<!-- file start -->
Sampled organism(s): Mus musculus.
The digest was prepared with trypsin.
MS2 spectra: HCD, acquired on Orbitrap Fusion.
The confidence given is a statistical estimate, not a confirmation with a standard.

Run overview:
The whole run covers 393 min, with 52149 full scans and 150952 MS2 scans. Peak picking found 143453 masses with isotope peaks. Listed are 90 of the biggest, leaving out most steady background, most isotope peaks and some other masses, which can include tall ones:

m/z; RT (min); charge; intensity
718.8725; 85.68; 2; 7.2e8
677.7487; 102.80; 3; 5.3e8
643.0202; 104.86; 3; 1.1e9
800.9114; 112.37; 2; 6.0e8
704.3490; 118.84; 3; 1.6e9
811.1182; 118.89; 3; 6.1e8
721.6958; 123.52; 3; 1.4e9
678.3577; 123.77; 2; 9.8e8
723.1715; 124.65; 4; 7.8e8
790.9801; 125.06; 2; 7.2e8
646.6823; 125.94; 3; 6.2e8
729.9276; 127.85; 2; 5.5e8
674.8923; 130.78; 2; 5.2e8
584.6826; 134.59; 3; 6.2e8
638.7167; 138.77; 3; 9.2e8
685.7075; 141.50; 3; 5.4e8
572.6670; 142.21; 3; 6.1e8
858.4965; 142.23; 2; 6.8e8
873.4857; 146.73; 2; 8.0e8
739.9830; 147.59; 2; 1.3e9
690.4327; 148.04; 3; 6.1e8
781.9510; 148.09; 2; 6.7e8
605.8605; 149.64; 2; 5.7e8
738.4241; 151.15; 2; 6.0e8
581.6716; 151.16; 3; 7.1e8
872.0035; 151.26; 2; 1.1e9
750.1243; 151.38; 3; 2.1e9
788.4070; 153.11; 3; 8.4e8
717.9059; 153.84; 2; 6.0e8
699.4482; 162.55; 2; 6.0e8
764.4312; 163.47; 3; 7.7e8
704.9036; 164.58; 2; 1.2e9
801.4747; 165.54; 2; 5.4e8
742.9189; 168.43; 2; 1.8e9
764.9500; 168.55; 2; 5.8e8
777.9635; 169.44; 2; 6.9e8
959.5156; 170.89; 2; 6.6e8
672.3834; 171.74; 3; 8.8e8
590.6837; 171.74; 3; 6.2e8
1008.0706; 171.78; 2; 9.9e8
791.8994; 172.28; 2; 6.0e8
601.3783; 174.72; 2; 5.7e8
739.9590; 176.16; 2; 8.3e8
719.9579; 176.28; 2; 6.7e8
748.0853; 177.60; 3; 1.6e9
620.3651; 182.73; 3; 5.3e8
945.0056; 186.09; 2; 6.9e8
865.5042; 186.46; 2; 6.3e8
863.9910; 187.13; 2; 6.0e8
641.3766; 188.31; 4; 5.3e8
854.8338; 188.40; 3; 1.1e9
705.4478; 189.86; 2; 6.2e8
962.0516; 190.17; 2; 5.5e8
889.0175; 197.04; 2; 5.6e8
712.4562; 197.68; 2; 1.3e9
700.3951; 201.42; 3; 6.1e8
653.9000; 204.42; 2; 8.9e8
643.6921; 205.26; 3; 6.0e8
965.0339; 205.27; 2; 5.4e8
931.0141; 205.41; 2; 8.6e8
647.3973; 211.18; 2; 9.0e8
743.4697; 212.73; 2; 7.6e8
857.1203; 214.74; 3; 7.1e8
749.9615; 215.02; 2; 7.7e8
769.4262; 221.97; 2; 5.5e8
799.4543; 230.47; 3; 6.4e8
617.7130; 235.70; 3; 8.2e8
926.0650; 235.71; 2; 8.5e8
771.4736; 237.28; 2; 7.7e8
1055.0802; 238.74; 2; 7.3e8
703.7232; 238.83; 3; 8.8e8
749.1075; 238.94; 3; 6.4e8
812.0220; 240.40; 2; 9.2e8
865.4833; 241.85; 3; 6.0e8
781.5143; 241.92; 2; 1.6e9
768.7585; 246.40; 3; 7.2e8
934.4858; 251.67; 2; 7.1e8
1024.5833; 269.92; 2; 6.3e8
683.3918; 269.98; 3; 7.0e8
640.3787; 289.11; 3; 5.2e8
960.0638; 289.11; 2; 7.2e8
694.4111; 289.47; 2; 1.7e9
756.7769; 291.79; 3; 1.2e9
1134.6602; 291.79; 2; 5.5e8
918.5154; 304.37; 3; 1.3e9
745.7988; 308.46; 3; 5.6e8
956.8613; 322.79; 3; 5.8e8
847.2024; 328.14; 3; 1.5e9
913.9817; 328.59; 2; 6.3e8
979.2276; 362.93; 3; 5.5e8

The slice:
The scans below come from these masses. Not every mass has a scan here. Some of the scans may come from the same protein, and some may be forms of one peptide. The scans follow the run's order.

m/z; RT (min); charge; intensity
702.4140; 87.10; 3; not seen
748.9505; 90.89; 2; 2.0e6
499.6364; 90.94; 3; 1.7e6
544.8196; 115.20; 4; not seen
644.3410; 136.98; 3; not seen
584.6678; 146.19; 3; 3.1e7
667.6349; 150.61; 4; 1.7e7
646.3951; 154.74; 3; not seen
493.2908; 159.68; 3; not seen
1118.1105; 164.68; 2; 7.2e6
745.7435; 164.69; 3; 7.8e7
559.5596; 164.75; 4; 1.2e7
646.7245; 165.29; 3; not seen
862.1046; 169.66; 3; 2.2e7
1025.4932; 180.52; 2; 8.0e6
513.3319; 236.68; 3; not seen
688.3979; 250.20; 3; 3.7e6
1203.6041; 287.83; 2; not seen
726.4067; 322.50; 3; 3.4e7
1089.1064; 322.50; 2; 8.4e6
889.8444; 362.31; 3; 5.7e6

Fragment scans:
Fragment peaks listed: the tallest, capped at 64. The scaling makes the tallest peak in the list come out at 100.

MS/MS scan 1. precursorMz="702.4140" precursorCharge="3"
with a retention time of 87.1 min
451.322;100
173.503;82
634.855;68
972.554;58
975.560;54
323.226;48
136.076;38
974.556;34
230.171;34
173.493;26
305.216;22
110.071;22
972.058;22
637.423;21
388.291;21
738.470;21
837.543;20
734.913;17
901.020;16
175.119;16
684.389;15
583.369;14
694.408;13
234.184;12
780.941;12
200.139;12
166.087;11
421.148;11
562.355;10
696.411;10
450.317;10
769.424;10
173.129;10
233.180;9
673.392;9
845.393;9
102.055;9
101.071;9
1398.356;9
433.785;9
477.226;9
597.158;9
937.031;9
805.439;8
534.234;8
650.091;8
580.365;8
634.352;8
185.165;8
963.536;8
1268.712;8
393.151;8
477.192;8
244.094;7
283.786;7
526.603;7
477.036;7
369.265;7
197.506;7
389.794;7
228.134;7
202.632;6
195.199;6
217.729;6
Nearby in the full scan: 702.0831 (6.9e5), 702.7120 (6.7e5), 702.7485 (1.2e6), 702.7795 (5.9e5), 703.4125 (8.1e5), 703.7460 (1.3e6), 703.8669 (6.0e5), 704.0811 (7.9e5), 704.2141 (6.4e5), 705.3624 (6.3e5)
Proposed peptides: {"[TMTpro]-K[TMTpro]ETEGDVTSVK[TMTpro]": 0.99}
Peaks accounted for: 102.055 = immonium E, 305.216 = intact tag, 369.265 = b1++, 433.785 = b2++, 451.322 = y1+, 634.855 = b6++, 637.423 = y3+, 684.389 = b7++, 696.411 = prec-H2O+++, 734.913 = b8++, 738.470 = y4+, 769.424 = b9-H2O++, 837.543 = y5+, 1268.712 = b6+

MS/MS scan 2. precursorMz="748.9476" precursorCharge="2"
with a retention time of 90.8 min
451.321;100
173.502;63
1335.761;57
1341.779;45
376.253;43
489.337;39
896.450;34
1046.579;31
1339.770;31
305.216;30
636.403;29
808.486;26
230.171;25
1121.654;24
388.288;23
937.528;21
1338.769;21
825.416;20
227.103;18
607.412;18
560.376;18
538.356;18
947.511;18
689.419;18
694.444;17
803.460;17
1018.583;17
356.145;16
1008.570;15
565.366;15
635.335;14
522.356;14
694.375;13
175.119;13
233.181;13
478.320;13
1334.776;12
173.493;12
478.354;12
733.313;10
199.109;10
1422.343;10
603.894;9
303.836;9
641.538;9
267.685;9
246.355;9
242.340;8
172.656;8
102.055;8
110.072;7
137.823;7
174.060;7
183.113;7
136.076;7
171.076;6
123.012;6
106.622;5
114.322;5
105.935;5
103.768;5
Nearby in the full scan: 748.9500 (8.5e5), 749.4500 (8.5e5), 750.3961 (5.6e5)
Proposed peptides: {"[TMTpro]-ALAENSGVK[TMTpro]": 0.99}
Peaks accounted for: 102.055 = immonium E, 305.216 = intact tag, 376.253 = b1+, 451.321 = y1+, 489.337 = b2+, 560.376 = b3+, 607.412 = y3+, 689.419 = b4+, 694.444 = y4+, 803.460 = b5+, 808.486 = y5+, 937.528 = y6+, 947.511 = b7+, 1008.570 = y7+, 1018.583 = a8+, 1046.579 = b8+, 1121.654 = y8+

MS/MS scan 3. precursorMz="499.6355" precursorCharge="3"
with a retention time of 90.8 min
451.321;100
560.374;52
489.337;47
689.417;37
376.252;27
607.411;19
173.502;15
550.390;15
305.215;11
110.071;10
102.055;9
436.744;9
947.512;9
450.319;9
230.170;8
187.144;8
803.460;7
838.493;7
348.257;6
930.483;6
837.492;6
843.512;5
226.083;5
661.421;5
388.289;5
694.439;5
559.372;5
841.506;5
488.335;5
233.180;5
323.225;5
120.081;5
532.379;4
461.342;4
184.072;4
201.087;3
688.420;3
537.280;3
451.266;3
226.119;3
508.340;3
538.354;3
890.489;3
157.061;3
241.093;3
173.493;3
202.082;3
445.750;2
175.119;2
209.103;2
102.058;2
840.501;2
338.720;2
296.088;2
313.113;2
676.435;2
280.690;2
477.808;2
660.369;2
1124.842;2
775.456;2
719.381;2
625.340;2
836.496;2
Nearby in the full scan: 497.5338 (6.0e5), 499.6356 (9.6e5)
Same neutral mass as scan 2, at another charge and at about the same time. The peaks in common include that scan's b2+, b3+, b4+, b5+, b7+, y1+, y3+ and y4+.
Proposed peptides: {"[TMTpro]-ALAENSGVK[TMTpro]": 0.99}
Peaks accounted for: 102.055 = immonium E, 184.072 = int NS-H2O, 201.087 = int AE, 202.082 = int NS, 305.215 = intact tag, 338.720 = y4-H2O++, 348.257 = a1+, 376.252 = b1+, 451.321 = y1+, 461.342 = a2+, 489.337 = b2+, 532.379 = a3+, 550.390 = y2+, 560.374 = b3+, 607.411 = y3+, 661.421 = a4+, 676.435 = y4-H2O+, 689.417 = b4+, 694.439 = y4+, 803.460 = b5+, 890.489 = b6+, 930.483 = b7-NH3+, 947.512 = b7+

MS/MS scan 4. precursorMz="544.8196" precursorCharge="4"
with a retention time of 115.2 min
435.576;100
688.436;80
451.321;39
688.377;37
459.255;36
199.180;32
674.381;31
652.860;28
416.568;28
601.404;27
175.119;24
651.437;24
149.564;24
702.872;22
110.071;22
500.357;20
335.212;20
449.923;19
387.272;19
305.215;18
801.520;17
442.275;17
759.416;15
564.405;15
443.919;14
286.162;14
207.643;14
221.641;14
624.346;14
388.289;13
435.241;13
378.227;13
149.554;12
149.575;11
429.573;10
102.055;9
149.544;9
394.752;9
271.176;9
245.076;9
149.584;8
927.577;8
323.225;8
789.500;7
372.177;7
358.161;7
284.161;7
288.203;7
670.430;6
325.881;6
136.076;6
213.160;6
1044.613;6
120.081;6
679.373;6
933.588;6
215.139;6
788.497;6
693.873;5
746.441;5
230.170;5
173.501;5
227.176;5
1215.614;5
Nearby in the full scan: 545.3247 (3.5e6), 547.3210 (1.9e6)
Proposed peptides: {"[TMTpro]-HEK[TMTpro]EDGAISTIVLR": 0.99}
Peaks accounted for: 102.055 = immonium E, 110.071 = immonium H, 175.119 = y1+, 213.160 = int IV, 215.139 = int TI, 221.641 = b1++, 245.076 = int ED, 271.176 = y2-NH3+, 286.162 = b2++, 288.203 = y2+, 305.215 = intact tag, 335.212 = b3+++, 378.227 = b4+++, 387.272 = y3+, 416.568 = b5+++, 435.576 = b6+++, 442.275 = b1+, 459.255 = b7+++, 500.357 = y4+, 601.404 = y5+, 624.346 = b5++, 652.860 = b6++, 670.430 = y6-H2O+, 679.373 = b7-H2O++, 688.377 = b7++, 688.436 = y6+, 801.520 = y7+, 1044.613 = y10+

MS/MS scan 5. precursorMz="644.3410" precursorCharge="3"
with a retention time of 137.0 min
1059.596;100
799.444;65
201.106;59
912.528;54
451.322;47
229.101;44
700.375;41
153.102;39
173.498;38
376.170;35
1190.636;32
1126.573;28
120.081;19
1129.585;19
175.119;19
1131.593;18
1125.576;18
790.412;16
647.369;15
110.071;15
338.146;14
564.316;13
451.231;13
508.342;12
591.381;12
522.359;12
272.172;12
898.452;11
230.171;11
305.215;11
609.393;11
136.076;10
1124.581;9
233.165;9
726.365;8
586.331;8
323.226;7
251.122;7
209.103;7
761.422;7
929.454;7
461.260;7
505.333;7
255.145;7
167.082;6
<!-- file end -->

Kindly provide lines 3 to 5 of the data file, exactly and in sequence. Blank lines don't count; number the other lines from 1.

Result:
MS2 spectra: HCD, acquired on Orbitrap Fusion.
The confidence given is a statistical estimate, not a confirmation with a standard.

Run overview: